Please don't go uk
Who needs a hug? Well, apparently the British do.
Next June, a referendum is planned in Britain to decide whether the country should stay in the European Union, or exit the EU — what people are calling the "Brexit."
British voters will decide. But some 2 million citizens of other EU countries who live in the UK can't do anything about it.
“I think the idea is just, overall, to show that this is about people,” says Christine Ullmann, a German who lives and works in London. “A lot about the EU is about faceless institutions. People are angry about issues. But ultimately, the ones that profit from the EU and the ones who have the most to lose are individuals.”
Please don't go uk
But will Brits accept a hug? They are famously averse to being touched. They will wait for another train rather than cram inside one. They cherish personal space.
“When you raise the issue you get really embarrassing responses, ‘Oh, really? You hug?’” she says. “But then we explain to them. We don’t go up to random strangers and squeeze them from behind and run away. It’s voluntary. We express our love and if you want to love us back, go for it.”
Ullmann has hugged three Brits so far and found one thing in common: “They love being hugged."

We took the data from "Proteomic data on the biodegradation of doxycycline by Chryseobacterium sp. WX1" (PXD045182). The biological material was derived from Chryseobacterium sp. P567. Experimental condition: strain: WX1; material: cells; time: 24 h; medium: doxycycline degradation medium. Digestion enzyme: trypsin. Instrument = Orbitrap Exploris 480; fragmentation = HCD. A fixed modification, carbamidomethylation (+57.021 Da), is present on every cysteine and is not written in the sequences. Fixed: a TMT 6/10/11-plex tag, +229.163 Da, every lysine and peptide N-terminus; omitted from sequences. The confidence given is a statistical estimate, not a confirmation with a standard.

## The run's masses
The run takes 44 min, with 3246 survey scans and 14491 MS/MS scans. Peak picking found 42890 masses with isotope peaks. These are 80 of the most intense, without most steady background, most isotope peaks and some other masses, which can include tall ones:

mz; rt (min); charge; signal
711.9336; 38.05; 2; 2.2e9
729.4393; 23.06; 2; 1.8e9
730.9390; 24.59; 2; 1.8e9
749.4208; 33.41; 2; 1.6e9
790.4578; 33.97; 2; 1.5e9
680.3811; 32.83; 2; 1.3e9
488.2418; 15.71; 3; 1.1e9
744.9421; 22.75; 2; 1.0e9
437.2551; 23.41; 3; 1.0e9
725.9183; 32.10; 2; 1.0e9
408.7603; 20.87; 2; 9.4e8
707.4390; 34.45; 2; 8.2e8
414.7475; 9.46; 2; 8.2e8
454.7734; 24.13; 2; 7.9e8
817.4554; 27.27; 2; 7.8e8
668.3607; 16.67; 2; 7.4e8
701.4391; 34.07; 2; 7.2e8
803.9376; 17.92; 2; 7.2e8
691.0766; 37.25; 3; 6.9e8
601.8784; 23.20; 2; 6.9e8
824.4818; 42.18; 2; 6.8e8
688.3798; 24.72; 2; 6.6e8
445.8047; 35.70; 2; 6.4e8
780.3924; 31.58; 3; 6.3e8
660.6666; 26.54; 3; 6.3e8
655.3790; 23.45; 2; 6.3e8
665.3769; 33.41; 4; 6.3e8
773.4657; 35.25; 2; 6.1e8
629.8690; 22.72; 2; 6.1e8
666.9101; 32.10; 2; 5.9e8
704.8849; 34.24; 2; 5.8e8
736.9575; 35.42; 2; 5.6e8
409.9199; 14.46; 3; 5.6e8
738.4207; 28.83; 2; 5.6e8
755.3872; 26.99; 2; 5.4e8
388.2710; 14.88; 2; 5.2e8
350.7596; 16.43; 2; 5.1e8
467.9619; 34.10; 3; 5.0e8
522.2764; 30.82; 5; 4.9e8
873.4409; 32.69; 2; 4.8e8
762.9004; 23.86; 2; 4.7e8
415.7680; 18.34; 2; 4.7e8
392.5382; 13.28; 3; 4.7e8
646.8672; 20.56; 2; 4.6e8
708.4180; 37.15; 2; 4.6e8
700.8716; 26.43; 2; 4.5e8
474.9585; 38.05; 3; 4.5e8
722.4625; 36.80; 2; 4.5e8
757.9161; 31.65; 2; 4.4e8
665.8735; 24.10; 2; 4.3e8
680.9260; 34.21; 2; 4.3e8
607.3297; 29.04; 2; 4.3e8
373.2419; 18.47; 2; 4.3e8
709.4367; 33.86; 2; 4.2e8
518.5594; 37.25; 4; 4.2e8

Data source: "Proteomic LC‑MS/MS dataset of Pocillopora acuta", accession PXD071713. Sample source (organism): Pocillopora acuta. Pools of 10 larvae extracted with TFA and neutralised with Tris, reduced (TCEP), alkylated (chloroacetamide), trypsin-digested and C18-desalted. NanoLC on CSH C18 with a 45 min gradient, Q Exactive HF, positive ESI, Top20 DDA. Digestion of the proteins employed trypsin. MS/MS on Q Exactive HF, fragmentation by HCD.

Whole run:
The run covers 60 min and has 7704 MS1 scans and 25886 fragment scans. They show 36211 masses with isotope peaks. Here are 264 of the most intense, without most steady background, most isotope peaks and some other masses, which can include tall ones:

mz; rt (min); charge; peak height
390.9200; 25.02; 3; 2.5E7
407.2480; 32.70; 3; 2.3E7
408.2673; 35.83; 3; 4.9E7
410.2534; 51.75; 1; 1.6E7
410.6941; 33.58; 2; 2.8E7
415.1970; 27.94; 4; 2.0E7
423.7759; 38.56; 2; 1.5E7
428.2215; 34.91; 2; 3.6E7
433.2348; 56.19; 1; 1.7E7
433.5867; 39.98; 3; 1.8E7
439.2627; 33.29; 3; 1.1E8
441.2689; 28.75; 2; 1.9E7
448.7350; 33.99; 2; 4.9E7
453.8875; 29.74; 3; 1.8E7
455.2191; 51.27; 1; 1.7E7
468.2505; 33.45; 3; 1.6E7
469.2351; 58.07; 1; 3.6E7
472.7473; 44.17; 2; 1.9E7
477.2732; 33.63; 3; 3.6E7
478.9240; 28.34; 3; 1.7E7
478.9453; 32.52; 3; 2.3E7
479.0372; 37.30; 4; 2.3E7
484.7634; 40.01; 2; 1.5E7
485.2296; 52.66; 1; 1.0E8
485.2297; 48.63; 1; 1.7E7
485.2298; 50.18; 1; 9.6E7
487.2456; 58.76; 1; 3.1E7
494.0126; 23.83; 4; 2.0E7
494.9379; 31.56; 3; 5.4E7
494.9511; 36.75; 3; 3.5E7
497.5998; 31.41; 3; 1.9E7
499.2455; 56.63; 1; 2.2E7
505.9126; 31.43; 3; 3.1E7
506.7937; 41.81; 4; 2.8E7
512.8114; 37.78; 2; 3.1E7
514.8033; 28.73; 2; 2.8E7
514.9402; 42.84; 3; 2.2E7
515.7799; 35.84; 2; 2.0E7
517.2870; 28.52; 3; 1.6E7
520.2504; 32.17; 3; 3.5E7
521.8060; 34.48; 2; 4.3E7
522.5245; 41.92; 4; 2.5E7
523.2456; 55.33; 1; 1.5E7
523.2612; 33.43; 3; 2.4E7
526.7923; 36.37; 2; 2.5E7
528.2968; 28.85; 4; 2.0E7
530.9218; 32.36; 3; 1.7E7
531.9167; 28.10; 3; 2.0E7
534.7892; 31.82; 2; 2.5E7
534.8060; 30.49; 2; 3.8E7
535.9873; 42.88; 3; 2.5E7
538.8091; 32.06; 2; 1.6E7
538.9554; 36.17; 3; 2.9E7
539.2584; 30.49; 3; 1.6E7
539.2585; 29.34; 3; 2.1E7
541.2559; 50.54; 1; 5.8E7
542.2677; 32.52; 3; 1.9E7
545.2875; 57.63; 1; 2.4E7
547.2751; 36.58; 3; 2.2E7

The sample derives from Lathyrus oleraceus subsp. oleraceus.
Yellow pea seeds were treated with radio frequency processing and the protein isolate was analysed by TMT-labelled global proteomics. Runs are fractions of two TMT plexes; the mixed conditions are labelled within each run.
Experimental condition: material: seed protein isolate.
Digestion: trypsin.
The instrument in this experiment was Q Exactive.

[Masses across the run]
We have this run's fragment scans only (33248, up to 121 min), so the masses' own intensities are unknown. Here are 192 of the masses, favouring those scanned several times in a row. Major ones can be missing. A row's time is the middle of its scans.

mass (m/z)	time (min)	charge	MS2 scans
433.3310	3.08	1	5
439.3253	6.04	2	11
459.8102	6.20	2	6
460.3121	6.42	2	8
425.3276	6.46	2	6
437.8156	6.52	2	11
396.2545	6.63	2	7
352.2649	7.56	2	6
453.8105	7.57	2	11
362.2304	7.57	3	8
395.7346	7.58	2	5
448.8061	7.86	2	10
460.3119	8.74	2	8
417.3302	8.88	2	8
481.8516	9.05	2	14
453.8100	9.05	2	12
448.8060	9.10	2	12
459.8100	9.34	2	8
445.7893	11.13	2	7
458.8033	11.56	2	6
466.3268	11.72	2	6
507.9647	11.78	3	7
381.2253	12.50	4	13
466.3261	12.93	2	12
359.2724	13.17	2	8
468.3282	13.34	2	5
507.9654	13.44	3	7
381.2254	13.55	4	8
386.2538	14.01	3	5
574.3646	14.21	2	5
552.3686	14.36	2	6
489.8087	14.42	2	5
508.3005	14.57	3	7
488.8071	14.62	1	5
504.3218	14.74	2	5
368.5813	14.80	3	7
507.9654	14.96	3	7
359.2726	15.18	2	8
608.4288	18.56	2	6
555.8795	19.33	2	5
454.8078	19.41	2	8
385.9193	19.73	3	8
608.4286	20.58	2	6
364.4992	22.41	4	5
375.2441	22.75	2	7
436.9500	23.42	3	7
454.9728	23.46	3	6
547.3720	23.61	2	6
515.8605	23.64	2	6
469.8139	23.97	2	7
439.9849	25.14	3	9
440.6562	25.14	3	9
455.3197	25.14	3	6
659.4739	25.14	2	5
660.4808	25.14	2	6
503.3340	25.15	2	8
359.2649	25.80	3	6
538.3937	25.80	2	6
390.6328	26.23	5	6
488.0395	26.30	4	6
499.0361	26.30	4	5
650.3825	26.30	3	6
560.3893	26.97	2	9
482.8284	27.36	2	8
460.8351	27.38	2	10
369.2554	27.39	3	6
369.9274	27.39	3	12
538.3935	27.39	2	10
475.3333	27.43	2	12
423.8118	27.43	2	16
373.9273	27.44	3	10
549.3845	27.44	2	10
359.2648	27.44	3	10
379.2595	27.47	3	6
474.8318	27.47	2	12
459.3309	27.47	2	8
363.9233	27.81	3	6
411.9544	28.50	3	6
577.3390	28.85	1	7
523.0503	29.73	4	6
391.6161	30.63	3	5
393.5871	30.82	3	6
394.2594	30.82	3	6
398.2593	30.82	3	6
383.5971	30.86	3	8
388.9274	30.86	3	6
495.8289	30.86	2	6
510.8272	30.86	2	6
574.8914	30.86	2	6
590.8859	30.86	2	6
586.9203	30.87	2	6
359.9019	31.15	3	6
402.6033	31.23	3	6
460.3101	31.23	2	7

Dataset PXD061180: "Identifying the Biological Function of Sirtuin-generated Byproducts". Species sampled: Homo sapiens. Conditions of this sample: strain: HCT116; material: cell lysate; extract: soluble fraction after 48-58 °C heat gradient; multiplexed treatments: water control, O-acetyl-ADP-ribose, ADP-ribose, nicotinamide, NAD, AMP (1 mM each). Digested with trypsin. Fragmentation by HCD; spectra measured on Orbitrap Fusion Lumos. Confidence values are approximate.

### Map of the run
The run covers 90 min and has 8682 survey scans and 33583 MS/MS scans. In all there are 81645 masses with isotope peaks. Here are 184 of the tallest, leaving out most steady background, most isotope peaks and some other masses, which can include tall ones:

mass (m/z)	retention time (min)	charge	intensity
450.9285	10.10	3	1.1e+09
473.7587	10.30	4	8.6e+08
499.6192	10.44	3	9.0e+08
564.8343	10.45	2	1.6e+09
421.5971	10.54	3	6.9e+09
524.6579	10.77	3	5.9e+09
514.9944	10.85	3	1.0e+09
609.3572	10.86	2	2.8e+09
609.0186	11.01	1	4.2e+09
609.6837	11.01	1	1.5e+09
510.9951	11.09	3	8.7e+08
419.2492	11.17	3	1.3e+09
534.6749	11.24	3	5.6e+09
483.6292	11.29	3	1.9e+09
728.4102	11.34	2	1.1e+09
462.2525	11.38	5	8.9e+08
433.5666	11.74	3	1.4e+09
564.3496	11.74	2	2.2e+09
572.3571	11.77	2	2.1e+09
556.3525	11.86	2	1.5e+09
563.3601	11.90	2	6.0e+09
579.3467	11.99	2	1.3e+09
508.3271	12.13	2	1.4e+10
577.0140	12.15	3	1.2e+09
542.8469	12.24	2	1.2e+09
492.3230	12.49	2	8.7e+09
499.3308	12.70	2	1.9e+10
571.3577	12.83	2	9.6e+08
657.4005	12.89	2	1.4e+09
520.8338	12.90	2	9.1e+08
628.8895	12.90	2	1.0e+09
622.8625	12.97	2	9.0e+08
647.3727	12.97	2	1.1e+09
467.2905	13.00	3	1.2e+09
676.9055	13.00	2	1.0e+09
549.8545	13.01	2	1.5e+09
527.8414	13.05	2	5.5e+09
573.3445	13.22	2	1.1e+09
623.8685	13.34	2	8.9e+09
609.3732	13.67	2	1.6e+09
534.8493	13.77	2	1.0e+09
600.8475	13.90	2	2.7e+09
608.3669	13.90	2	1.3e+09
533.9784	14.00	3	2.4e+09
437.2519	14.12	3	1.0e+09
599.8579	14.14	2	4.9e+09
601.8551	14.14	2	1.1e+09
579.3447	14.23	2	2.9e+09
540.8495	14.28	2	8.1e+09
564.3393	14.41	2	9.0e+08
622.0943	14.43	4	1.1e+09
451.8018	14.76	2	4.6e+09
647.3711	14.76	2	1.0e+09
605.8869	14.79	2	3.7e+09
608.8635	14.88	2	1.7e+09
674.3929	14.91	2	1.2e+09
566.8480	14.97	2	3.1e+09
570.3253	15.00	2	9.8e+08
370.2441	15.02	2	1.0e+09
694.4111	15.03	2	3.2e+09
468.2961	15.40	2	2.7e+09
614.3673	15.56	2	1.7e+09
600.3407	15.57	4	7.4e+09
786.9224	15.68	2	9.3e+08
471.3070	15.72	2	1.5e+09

Those three might, but not all do. Ullmann has tried to hug her boss, “But he goes bright-red every time.”
One guy who didn’t go red was the musician Jarvis Cocker. Ullmann got to give him a squeeze, and post the image on her group's site. Cocker told her that staying in the EU is especially important for musicians.
"I spend a lot of time in France. The EU is part of my everyday life," he says. "It is so easy for me to travel back and forth for a gig in London. I am completely against leaving [the EU]."
Other famous folks in England have joined in to offer up a hug: Femi Taylor, the British actress who played Oola in "Return of the Jedi," hugged Claus Skytte Kamper, a Danish man, saying, "Make love, not borders!"
For Ullmann, on a personal level, an exit from the EU would be a huge signal that Britain doesn’t want to be part of a bigger whole, a rejection of its “European-ness.” She says it would be a real moment of sadness.
That’s why she’s trying to prevent it from happening. She really believes her campaign can work, judging from the reaction on social media.
“We’ve had such amazing feedback and positivity from people who said this is just what we needed through all the nastiness in the campaign," she says. "We need someone to say, ‘Hey, let’s be positive and let’s highlight the things we love rather than the bad things. So I think that there’s a lot of goodwill. All it took was a lightning rod to come through.”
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